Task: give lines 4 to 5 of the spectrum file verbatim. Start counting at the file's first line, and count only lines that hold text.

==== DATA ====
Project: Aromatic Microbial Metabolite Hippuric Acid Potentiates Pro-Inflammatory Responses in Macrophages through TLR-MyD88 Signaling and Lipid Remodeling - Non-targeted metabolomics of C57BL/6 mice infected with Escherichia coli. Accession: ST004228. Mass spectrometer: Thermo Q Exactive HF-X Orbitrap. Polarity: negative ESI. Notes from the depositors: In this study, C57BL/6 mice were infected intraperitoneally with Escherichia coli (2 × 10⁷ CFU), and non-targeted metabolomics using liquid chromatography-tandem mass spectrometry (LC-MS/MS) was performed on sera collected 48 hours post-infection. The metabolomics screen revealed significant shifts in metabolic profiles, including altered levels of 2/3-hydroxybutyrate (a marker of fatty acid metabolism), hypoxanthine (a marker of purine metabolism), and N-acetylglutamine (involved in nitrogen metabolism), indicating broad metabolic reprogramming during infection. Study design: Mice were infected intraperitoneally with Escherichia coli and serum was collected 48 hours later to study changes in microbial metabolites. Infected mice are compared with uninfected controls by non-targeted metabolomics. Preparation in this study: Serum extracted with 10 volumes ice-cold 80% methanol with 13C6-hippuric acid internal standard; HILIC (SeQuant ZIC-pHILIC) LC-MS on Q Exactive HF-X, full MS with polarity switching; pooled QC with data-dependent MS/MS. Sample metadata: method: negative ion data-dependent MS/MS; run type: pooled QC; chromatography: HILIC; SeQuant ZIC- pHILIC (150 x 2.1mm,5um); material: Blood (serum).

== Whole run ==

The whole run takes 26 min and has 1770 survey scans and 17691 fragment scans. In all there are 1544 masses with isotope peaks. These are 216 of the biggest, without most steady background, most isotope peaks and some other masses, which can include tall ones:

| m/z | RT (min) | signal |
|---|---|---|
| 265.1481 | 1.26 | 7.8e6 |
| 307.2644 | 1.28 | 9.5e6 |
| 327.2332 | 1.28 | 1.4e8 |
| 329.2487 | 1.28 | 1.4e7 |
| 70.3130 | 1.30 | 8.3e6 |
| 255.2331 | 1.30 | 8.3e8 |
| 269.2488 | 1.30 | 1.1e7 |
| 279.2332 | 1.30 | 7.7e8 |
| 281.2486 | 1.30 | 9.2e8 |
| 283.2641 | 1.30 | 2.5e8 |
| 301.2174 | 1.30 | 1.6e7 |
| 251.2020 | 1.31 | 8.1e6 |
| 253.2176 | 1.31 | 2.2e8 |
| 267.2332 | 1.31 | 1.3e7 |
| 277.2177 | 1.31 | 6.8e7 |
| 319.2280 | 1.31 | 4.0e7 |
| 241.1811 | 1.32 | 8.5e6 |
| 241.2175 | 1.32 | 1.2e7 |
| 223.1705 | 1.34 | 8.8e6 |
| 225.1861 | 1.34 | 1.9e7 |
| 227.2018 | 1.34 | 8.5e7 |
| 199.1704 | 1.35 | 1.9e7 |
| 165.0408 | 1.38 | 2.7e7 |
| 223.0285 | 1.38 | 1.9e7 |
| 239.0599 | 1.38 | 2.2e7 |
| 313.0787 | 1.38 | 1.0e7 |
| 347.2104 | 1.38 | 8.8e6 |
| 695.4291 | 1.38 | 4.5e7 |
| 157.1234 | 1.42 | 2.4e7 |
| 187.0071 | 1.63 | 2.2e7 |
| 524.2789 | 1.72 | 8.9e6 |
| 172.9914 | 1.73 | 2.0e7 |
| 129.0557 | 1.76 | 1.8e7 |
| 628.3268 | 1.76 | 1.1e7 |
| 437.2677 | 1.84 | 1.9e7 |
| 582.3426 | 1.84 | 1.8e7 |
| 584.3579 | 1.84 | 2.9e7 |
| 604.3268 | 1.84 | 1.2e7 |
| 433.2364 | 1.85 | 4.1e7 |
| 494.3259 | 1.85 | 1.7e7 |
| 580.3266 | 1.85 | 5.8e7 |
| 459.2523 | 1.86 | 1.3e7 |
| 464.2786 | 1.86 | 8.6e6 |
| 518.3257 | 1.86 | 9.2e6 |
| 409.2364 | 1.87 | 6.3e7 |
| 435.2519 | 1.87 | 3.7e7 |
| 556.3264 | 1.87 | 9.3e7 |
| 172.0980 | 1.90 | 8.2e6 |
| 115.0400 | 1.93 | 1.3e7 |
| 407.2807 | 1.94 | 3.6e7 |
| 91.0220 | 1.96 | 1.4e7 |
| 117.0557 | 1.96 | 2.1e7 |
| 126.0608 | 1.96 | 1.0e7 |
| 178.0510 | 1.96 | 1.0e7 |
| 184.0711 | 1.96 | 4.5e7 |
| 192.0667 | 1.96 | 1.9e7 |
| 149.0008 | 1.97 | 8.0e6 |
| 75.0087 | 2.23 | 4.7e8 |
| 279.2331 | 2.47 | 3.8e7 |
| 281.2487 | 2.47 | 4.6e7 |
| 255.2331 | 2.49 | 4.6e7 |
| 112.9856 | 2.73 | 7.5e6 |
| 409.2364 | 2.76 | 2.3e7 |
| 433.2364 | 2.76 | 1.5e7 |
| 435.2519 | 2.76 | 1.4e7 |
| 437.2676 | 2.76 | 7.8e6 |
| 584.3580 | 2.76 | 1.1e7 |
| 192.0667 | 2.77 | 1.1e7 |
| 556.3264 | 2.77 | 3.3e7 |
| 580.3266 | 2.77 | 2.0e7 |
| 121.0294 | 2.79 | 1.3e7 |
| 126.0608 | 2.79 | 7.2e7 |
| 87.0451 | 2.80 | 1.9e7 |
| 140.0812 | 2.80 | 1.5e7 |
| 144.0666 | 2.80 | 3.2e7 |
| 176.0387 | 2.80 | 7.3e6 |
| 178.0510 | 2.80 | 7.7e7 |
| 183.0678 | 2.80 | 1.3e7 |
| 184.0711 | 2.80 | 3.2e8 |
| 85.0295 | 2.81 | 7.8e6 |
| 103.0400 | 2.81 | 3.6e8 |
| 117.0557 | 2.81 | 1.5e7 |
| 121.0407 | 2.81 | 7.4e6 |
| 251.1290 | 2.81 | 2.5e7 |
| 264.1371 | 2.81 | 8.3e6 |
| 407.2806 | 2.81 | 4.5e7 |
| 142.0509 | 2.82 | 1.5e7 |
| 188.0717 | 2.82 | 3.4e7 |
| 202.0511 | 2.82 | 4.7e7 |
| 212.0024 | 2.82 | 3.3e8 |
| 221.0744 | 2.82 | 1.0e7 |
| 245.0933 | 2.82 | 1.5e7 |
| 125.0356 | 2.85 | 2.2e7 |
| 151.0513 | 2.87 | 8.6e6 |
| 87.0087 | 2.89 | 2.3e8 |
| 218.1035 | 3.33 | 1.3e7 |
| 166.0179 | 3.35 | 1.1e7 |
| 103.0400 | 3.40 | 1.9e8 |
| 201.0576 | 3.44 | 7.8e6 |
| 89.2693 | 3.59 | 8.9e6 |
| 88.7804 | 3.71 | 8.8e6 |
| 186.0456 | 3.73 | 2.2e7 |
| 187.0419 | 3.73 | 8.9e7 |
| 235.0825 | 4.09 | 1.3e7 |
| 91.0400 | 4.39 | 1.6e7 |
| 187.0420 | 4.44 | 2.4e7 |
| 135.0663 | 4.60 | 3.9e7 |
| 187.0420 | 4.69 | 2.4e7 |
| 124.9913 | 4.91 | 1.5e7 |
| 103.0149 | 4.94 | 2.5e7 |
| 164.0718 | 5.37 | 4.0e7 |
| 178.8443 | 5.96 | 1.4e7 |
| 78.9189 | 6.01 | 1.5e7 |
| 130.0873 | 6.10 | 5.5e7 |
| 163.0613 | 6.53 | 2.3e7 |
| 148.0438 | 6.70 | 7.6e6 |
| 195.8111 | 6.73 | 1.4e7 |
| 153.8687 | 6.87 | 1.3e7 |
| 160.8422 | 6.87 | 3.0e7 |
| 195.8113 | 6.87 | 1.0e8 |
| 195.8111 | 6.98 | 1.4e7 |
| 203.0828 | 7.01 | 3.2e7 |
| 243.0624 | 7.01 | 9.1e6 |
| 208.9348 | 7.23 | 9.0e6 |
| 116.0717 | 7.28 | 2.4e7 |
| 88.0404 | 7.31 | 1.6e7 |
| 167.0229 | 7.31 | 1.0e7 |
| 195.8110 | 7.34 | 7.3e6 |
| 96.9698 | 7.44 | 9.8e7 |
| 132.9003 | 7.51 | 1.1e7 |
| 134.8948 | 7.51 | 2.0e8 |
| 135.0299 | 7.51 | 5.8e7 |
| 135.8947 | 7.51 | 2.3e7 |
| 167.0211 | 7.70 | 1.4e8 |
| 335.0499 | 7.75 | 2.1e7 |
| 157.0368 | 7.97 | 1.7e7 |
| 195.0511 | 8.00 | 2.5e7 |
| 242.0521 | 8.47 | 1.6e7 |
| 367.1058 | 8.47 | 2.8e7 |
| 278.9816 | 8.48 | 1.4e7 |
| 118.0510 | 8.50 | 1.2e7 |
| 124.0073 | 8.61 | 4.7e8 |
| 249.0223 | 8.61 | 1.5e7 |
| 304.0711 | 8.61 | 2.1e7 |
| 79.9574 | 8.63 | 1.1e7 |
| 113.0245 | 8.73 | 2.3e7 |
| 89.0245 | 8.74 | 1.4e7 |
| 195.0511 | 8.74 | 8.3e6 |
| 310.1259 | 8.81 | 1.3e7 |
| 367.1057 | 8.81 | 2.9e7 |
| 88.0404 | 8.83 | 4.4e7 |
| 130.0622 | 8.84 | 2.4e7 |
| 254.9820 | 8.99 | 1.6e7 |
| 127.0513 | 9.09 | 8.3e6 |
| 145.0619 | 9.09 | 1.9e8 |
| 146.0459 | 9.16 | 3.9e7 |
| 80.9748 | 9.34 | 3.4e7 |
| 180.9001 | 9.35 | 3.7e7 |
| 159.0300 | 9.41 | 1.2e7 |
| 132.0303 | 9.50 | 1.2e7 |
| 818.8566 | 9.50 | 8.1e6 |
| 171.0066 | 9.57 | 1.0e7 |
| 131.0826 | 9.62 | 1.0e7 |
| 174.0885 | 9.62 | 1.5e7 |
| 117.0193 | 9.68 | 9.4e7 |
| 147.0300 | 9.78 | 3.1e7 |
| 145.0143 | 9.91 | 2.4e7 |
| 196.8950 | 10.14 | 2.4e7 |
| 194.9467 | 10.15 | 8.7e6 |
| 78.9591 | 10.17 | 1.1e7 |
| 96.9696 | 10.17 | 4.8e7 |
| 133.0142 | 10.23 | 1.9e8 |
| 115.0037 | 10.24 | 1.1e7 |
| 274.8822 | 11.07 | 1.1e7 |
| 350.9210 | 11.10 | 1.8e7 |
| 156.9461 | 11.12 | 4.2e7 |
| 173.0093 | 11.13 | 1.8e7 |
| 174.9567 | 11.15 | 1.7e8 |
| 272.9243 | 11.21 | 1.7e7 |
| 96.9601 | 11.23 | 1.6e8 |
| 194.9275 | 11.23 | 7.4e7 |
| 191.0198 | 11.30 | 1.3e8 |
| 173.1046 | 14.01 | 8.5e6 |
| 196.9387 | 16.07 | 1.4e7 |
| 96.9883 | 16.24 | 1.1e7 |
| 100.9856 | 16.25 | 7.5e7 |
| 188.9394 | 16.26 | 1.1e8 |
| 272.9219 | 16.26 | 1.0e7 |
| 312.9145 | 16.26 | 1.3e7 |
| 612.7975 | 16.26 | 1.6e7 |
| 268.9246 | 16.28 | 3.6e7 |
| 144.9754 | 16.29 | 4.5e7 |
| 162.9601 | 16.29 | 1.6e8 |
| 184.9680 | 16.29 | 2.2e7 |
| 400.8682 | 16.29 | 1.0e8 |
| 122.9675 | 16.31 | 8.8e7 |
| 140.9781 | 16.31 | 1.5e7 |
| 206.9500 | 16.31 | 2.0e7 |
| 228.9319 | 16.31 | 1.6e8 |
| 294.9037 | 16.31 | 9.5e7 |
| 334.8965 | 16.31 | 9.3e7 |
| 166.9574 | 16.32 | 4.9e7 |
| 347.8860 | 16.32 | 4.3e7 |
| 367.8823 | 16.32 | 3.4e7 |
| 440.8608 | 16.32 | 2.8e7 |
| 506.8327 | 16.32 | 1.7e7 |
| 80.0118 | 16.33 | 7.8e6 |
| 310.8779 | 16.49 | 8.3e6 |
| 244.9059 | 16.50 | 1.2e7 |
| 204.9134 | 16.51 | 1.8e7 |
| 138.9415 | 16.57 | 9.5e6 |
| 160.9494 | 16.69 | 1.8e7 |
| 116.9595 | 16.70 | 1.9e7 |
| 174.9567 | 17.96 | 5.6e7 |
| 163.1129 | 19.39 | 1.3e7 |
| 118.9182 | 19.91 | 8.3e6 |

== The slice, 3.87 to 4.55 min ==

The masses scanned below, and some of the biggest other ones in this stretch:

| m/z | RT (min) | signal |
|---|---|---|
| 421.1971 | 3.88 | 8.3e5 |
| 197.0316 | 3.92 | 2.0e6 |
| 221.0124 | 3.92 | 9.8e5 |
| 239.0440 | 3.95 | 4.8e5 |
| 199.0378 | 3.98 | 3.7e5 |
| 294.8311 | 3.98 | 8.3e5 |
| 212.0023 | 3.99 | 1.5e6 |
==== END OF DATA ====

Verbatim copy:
| m/z | RT (min) | signal |
|---|---|---|